Navy Dungarees have been horrible since 1950. Blue jeans gone bad, with useless pockets. Recently they went to something similar to the Submarine Force “poopy-suit” coverall. But while this uniform may be OK underway, it really is just a coverall, not appropriate for wearing out in town. So now the Navy is following the other services in adopting a dungarees-style uniform – not reinventing the wheel here. The Navy needs a replacement.

    But there is a more significant military-civilian relationship story here, the hiding of the military in the 70s and 80s. Going back in time a decade, the Navy’s working uniforms were not permitted off-base. So the industrially working members of the military had to commute to work in their civilian clothes, and then change once they got onto the base, because all hell would break out if sailors were seen in their regular apparel. God forbid we should see a sailor at work.

    Back to today on the dress uniforms, the crackerjacks (service dress white and blue will continue). It is part of the Navy tradition, and not only the US Navy. While I would like to see the Choker-White disappear, the Top Gun Uniform, disappear, it is traditional, and will remain. No one really cares about the working uniforms, but there is pride in the dress uniforms.

    (Minor point – James is editor of the Navy PG School’s publication – figured it would be good to point that out in disclosure, given the BS about disclosure lately.)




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  18. DC Loser says:

    The USAF bus drive uniform has its advantages. I have been given employee discounts at airport restaurants by wearing that uniform on TDY.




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  19. fizzix says:

    I can appreciate the transition from solid blue to a mottled material. Sailors spend a lot of time painting onboard ship but they’re expected to wear spot-free uniforms. So, dungarees often didn’t last long.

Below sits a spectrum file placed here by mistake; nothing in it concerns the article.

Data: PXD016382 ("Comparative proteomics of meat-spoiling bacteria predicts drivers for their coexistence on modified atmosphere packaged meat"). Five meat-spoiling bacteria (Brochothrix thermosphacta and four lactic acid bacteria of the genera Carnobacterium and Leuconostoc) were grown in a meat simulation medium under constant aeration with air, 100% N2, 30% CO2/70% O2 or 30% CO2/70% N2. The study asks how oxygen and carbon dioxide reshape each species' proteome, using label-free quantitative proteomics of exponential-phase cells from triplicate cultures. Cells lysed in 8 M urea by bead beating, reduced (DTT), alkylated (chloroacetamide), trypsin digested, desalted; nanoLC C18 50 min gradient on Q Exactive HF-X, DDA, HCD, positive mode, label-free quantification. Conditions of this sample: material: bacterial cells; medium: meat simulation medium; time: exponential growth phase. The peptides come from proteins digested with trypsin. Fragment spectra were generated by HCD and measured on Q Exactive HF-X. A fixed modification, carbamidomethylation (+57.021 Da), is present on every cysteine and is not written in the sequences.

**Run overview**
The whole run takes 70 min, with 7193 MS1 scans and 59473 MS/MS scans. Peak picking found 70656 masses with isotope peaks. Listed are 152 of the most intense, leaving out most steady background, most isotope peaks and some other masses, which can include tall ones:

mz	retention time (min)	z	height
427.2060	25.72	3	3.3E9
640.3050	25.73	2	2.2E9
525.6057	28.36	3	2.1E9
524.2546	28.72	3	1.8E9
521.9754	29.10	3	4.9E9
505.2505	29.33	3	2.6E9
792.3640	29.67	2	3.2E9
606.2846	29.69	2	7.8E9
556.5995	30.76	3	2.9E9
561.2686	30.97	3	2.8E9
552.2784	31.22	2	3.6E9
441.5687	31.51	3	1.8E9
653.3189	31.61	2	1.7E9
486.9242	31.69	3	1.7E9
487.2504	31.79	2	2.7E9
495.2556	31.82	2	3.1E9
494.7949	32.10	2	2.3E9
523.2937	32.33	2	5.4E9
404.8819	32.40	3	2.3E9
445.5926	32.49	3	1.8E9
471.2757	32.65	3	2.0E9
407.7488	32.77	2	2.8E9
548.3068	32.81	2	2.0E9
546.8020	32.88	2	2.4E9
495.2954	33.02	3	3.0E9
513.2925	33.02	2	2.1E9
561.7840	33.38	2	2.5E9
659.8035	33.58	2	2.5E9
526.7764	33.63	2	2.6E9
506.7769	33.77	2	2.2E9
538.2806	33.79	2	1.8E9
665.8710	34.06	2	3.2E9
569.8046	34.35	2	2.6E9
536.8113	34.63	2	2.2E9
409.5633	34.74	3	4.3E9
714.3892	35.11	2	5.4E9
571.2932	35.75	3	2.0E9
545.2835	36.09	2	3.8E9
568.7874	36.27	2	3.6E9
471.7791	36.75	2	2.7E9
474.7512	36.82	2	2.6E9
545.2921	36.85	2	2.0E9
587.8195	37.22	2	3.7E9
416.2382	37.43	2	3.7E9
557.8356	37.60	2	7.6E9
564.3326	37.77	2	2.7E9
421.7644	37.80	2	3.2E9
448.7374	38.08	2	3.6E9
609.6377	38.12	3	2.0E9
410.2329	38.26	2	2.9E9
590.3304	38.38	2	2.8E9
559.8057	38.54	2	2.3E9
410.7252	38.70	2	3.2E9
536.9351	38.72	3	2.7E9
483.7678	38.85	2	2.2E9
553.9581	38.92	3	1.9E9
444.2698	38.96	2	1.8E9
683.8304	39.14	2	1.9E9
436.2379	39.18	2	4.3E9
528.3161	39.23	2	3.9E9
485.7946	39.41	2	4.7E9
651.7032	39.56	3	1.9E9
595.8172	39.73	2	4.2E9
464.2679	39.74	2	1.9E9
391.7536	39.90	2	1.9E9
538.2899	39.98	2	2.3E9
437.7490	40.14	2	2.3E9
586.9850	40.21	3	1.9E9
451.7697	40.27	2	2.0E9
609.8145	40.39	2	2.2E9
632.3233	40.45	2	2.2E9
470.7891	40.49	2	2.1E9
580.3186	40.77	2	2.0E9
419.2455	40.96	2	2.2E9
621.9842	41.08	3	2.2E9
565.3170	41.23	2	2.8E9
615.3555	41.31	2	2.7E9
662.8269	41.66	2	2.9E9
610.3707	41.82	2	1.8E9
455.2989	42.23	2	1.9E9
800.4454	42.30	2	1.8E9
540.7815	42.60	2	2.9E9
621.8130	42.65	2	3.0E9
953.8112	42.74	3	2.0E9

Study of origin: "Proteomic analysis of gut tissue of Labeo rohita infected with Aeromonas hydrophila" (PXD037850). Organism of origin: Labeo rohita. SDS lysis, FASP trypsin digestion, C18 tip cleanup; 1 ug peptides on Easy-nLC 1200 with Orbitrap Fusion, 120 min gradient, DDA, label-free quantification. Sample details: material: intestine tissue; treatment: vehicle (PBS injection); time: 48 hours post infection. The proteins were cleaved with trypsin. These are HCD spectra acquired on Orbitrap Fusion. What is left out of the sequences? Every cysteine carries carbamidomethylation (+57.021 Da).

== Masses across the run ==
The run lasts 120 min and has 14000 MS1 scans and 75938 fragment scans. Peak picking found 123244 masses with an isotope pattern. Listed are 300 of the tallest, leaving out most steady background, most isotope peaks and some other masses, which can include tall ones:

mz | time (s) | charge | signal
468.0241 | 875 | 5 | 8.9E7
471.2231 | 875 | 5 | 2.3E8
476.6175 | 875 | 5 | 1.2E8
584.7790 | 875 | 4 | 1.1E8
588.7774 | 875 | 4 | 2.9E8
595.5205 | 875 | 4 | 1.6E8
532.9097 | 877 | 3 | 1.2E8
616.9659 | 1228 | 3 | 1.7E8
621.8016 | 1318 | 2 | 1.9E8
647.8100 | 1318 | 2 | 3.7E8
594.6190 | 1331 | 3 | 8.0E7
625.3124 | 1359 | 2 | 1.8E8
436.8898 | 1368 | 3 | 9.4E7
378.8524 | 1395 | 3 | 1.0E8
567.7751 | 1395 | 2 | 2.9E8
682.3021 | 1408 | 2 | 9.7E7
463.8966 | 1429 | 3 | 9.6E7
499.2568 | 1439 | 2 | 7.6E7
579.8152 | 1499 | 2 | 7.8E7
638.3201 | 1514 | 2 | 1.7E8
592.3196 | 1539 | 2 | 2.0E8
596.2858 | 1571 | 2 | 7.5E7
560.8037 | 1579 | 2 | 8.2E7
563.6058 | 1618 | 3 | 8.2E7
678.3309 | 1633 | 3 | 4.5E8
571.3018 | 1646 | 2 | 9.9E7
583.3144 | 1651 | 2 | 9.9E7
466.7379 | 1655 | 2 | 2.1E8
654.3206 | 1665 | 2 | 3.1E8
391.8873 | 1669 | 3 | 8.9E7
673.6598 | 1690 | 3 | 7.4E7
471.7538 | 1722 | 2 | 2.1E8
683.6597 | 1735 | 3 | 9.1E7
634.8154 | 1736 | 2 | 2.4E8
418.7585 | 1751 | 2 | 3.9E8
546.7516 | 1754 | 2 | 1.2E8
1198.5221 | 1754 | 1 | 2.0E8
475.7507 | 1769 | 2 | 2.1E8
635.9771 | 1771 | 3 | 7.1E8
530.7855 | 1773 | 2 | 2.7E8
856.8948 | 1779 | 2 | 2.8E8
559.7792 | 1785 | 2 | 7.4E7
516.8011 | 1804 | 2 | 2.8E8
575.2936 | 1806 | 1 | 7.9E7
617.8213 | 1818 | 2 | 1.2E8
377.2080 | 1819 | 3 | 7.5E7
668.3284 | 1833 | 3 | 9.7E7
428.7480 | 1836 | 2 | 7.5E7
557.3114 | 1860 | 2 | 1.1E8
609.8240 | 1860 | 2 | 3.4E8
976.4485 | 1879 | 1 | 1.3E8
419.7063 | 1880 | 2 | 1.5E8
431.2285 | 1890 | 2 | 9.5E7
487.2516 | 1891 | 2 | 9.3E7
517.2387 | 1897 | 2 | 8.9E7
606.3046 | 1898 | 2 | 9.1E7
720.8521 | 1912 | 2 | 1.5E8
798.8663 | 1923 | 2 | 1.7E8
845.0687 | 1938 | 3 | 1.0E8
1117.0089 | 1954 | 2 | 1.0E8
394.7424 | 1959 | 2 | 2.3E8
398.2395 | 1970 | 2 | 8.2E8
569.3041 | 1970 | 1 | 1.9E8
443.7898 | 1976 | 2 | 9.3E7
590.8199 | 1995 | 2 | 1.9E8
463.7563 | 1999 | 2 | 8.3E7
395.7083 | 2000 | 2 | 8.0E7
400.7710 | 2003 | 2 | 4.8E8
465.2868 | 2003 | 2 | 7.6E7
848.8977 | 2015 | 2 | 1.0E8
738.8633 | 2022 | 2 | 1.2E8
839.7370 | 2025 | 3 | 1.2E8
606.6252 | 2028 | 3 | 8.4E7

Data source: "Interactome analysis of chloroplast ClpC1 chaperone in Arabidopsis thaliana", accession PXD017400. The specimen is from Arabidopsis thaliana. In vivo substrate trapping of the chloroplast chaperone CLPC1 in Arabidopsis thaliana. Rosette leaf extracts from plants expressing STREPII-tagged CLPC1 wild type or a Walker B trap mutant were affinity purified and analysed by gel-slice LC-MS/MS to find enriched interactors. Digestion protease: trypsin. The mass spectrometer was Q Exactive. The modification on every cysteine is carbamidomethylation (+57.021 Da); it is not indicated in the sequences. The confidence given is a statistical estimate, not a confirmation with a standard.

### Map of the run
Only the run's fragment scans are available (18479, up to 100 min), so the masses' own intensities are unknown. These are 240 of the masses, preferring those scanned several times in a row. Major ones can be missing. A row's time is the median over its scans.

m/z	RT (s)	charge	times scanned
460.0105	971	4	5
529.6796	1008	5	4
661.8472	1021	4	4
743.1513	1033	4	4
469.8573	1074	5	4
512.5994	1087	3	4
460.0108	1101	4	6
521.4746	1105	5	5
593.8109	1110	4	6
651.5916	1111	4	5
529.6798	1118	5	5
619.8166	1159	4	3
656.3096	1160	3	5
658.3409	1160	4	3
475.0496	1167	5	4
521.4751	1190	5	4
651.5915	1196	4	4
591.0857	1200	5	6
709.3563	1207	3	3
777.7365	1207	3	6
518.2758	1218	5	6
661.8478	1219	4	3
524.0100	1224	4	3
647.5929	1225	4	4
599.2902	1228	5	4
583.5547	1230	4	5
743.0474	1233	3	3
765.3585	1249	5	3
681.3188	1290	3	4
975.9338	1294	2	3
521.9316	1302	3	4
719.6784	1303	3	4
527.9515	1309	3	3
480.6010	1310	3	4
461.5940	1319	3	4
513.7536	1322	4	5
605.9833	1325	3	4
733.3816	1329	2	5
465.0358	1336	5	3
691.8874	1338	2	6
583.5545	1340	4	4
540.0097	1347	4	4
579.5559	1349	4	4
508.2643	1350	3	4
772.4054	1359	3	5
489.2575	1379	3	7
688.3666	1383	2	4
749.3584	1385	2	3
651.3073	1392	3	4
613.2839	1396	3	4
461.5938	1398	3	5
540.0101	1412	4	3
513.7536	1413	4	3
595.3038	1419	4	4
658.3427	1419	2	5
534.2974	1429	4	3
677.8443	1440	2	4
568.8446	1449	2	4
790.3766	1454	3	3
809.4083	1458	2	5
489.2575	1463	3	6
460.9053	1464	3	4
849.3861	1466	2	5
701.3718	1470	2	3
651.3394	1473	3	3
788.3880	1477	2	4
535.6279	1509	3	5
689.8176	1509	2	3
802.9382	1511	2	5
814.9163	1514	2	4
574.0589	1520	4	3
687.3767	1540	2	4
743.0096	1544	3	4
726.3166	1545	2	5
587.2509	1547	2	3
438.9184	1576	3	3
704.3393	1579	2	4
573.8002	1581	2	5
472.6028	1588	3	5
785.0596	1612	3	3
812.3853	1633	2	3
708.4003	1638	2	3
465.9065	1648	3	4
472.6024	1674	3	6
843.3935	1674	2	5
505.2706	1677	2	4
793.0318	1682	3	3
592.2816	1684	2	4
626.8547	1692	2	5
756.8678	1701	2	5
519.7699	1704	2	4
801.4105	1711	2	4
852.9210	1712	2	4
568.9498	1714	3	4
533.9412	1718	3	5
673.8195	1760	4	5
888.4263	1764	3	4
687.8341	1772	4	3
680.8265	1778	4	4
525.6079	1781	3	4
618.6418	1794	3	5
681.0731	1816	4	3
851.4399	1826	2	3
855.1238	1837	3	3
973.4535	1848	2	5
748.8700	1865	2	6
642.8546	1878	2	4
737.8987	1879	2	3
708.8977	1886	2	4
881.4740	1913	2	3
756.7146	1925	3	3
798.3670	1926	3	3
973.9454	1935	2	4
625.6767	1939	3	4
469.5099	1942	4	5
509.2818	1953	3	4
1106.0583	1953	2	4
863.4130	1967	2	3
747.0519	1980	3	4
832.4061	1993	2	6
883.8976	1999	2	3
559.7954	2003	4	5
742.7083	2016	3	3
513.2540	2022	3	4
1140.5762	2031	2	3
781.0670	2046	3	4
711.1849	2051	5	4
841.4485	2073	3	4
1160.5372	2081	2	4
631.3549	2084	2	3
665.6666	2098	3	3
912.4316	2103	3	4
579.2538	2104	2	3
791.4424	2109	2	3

I still miss the robin egg blue cotton uniforms the women wore during the 70’s. The uniforms were very high maintenance but the women always looked good in them.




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  20. Stevely says:

    “I understand the military and military traditions as well as anyone. ” – ken

    Ever wear a uniform yourself ken?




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  21. LJD says:

    I am laughing so hard right now…

    Target? Wal Mart? WTF? I thought lefties hated Wal-Mart? Of course, I can hand it to you on Target- they don’t like Marines or Toys for Tots on ‘their’ property (how French!).

    Ken, there is no Target or WalMart on a military base. There is AAFES. This is where uniforms are purchased at reasonable prices, partially with the uniform allowance provided for them. Can you imagine thousands of sailors getting ‘shore leave’ in the middle east, to go buy their uniforms at Target and Wal-Mart? LOL

    I would be very interested to hear more about your ideas though. Like New Kids on the Block T-shirts, acid washed baggy jeans, rhinestones?

    C’mon, it’s Monday, I need a laugh.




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  22. sgtfluffy says:

    Man, why couldn’t they have that Uniform when I was in. I got tired of looking like a convict from the 70’s 🙂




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  23. DC Loser says:

    AAFES – Army and Air Force
    NEX – Navy
    MCX – Marines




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  24. Yhoi says:

    If they are trying to make the new uniform look less gay, they have failed miserably. There is a reason the Village People were so into the Navy.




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  25. Sidney Phillips says:

    This is about the worst decision that I have seen with uniforms.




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  26. DARRELL says:

    Speaking for all snipes everywhere. Who cares what it looks like. How hot is that sucker when you are in a steaming engine room. Those dorky bluejeans may have looked funny but the chambray shirts weren’t too bad. These bdu’s look like heat stroke suits. However to be fair, I didn’t like poopysuits either. Polyester was never my style.

    Finally for all those knocking crackerjacks They worked really well in liberty ports as poggie bait.